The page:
Moment of inertia and friction

1. Nov 24, 2009

mcsinc

I'm looking at some wheel/tire combinations for auto racing, and trying to decide which combination would out-accelerate or have more grip cornering.

combo 1: 225/45r15 tire on 15"x8" wheel; 34.2 lbs total weight; diameter 23.0"
combo 2: 195/50r15 tire on 15"x7" wheel; 28.4 lbs total weight; diameter 22.7"

Because it's a wheel, I don't think an actual moment of inertia could be calculated without some serious CAD drawings, etc. -- just theory here

Other things to consider:
- combo 1 has an 8.3" tread width; combo 2 has a 7.2" treadwidth. With 1.1" greater treadwidth, you'd think combo 1 would have more contact area, and more grip.

However, the footprint on each may be different, since each "may" use different optimal tire pressure due to sidewall stiffness (225x0.45=101.25" sidewall on #1 vs. 195x0.5= 97.5" sidewall on #2). Or is the footprint really different -- ie: would 30 psi inflated tire pressure cause the same amount of tire surface to make the same contact surface area on both tires? eg: If parked on a glass plate and looking at the shape of the contact patch, will x psi cause a different contact patch shape on combo 1 vs. 2?

- better cornering is also up for question because of the sidewall deflection, again, a function of tire pressure and also of the actual sidewall height.

- overall circumference of tire is smaller on #2, so "gearing" will be lower = faster acceleration

- the wheels are 3.3 lbs difference; tires are 2.5 lbs diff. Since most of the weight is towards the outer circumference (the rim of the wheel and the tire itself), combo 1 will have a significant disadvantage to use the car's power.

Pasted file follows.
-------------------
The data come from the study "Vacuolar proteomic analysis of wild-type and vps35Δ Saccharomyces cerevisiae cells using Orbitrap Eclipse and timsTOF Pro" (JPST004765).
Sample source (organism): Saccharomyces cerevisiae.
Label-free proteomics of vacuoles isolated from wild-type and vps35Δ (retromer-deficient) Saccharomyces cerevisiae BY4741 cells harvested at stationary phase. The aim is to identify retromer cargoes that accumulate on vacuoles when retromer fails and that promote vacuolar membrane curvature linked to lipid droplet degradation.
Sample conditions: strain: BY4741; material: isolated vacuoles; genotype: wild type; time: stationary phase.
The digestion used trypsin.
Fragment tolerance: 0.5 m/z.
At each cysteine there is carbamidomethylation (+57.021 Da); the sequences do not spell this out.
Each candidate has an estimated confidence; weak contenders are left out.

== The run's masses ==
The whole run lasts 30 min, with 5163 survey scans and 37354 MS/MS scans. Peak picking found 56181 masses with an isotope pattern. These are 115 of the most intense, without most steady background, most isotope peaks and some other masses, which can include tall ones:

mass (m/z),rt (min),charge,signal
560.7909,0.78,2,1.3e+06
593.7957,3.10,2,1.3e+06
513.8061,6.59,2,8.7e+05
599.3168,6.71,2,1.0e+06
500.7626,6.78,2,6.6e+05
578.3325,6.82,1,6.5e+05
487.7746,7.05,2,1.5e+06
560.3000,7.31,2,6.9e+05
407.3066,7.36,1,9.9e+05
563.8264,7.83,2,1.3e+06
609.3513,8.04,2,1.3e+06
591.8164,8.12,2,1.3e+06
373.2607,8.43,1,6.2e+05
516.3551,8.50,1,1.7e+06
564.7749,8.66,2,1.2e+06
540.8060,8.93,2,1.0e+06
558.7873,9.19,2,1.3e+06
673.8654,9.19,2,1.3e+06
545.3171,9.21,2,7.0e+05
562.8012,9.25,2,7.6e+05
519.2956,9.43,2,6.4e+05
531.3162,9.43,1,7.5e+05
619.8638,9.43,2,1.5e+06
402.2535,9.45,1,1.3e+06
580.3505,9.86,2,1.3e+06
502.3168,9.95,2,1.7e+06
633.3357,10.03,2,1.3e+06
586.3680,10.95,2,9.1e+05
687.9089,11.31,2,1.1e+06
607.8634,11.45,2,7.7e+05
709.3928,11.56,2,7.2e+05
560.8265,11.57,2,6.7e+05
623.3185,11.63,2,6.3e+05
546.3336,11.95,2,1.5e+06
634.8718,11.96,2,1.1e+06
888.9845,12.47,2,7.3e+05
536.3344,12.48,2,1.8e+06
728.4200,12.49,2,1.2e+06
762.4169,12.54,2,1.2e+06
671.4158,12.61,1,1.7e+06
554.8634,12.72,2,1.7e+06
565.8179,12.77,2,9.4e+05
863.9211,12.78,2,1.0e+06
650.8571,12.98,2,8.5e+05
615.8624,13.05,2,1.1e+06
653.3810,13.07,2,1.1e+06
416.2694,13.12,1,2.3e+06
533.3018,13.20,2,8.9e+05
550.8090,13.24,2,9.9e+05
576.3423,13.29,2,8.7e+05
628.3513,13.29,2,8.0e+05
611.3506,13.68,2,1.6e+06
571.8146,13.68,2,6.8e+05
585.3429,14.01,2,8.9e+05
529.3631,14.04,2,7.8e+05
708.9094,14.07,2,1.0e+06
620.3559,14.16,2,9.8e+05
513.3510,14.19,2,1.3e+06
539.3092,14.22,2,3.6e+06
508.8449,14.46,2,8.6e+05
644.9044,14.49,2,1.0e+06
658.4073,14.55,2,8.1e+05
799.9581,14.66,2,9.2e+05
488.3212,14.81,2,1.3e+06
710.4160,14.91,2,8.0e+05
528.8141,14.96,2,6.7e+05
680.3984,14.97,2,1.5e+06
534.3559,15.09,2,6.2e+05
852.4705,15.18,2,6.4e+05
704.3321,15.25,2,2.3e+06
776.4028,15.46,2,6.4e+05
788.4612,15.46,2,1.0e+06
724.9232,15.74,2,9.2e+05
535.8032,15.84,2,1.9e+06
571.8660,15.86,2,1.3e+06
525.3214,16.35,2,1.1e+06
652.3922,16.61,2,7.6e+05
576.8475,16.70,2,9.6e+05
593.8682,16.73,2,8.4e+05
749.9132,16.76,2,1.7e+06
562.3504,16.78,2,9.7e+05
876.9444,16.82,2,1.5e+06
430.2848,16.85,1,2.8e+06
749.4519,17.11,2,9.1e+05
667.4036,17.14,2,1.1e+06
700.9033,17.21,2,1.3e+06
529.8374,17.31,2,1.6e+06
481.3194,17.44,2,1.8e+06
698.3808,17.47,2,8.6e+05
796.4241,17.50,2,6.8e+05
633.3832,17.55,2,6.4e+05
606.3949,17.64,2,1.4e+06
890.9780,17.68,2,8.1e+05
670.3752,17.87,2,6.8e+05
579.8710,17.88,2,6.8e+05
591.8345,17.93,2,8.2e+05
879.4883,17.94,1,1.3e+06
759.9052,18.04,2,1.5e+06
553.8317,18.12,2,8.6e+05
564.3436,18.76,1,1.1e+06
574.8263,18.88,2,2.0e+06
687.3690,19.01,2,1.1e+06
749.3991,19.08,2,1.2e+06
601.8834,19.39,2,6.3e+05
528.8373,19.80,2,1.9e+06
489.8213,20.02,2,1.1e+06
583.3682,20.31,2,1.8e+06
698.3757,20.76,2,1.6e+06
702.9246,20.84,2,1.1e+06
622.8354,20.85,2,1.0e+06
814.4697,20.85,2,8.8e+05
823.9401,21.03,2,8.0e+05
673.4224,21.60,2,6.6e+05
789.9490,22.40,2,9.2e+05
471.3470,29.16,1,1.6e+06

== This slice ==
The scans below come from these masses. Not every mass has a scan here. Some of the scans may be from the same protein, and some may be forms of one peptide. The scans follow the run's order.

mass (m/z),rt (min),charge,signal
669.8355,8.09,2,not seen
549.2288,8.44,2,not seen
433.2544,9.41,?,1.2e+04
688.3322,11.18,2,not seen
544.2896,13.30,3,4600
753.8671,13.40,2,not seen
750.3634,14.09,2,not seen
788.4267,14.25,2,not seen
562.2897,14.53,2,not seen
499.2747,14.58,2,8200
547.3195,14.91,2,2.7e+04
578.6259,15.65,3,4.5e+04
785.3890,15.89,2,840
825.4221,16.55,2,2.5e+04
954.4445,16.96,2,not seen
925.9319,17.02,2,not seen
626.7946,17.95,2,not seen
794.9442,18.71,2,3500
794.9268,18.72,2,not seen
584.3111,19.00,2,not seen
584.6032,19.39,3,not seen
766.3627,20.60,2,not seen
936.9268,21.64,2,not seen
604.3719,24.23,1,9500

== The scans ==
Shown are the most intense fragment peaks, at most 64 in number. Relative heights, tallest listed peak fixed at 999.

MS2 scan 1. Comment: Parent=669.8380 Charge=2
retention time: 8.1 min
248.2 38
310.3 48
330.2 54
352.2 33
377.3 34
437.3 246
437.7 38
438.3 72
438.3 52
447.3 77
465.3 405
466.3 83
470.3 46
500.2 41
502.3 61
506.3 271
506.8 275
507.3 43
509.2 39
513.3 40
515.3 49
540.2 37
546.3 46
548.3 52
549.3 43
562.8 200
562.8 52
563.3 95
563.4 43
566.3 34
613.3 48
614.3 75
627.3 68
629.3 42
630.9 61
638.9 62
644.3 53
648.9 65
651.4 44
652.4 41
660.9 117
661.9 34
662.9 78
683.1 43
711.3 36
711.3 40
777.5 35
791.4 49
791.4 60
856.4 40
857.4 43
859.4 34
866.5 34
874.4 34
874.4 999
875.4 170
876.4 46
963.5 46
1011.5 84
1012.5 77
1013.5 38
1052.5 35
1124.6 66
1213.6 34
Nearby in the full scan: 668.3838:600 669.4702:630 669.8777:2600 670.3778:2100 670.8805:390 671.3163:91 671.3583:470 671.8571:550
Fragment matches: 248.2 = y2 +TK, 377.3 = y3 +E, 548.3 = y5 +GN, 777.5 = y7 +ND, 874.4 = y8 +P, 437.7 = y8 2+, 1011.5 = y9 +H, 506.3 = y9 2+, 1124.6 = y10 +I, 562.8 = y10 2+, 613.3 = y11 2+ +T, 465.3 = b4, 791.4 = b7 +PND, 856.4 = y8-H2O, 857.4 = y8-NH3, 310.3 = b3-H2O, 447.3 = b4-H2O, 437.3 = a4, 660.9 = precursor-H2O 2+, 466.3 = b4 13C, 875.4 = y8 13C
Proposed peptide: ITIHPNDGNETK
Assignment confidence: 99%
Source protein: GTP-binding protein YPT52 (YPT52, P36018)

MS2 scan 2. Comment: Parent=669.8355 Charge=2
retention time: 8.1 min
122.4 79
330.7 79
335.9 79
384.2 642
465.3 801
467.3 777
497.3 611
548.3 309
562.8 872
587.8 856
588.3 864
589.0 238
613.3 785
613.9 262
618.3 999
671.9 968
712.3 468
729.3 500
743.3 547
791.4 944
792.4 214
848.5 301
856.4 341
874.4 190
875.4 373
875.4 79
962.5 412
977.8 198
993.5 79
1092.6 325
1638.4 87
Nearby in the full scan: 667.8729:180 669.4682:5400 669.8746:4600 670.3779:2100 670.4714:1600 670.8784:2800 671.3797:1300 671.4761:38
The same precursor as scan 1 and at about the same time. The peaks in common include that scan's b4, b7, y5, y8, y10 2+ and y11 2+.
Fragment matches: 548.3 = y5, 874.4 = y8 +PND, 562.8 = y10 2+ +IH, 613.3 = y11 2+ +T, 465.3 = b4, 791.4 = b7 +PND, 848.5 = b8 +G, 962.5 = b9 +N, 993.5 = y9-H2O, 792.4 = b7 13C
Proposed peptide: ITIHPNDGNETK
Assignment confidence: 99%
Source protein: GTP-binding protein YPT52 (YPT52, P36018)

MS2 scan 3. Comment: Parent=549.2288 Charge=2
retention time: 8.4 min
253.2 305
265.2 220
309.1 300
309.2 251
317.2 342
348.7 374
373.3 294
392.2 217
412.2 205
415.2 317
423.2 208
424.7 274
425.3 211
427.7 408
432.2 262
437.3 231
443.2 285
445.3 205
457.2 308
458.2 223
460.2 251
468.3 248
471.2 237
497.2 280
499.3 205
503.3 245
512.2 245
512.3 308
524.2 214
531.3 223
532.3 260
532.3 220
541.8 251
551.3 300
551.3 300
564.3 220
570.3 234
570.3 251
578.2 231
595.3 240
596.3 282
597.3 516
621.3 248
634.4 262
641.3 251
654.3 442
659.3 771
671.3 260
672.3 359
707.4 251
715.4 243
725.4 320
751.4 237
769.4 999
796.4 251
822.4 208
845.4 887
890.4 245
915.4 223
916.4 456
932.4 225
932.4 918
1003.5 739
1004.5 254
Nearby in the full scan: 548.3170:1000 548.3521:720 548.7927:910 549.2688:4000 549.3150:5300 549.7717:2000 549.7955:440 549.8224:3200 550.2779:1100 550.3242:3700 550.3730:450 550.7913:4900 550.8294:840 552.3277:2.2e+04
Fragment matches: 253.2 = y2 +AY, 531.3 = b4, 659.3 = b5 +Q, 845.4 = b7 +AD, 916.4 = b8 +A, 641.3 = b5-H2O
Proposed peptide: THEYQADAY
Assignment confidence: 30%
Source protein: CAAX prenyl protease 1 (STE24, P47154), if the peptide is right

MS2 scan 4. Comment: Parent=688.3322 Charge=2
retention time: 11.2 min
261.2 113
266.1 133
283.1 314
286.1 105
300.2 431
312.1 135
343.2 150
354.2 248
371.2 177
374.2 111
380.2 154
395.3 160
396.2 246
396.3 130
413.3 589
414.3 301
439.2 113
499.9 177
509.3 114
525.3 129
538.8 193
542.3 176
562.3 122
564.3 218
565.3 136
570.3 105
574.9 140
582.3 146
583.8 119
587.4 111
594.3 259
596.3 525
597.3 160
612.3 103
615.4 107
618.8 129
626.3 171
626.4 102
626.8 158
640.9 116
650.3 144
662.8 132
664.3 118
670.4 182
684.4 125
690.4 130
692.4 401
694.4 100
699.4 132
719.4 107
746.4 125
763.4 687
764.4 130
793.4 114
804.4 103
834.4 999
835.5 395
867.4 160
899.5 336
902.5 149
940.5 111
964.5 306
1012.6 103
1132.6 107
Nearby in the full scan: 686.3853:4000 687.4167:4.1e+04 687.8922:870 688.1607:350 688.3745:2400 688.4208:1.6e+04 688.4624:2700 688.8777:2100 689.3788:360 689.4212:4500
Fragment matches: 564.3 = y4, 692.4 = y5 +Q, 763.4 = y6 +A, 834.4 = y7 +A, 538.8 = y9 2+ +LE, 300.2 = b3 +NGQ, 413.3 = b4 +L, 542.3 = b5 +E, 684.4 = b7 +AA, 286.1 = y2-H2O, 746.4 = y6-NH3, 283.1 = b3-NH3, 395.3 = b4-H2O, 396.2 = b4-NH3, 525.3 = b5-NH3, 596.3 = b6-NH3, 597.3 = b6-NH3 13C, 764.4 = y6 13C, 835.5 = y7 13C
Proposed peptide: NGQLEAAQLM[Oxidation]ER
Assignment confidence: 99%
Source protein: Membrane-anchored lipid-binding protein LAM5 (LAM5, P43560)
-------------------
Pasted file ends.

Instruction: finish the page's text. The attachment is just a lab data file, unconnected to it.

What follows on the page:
What other info would be needed? Ideas?

2. Nov 24, 2009

Eximus

For the moment of inertia of a thick walled cylindrical tube with open ends, the moment does not depend on the width. It's directly proportional to the average radius and the mass. Lighter, smaller tires have less momentum, and so transfer more power from axle to road.

$$I=m\frac{(r^{2}_{1}+r^{2}_{2})}{2}$$

Tire pressure ultimately determines the contact area if both tires are composed of the same material, and deform the same.

$$P=\frac{F}{4A}=\frac{mg}{4A}$$

$$A=\frac{mg}{4P}$$

So contact area is mostly a function of tire pressure, vehicle mass, and gravity. This result can be multiplied by some dimensionless factor like tread contact area divided by total cross-sectional area. Also note that any sidewall effects on contact area will be extremely small unless you have a very weak or large sidewall and a large deformation because of that.

Sidewall deflection in turns is more of a materials science problem. A good answer would require information about the shear modulus of the tire rubber as well as measurements of the geometry.

3. Nov 24, 2009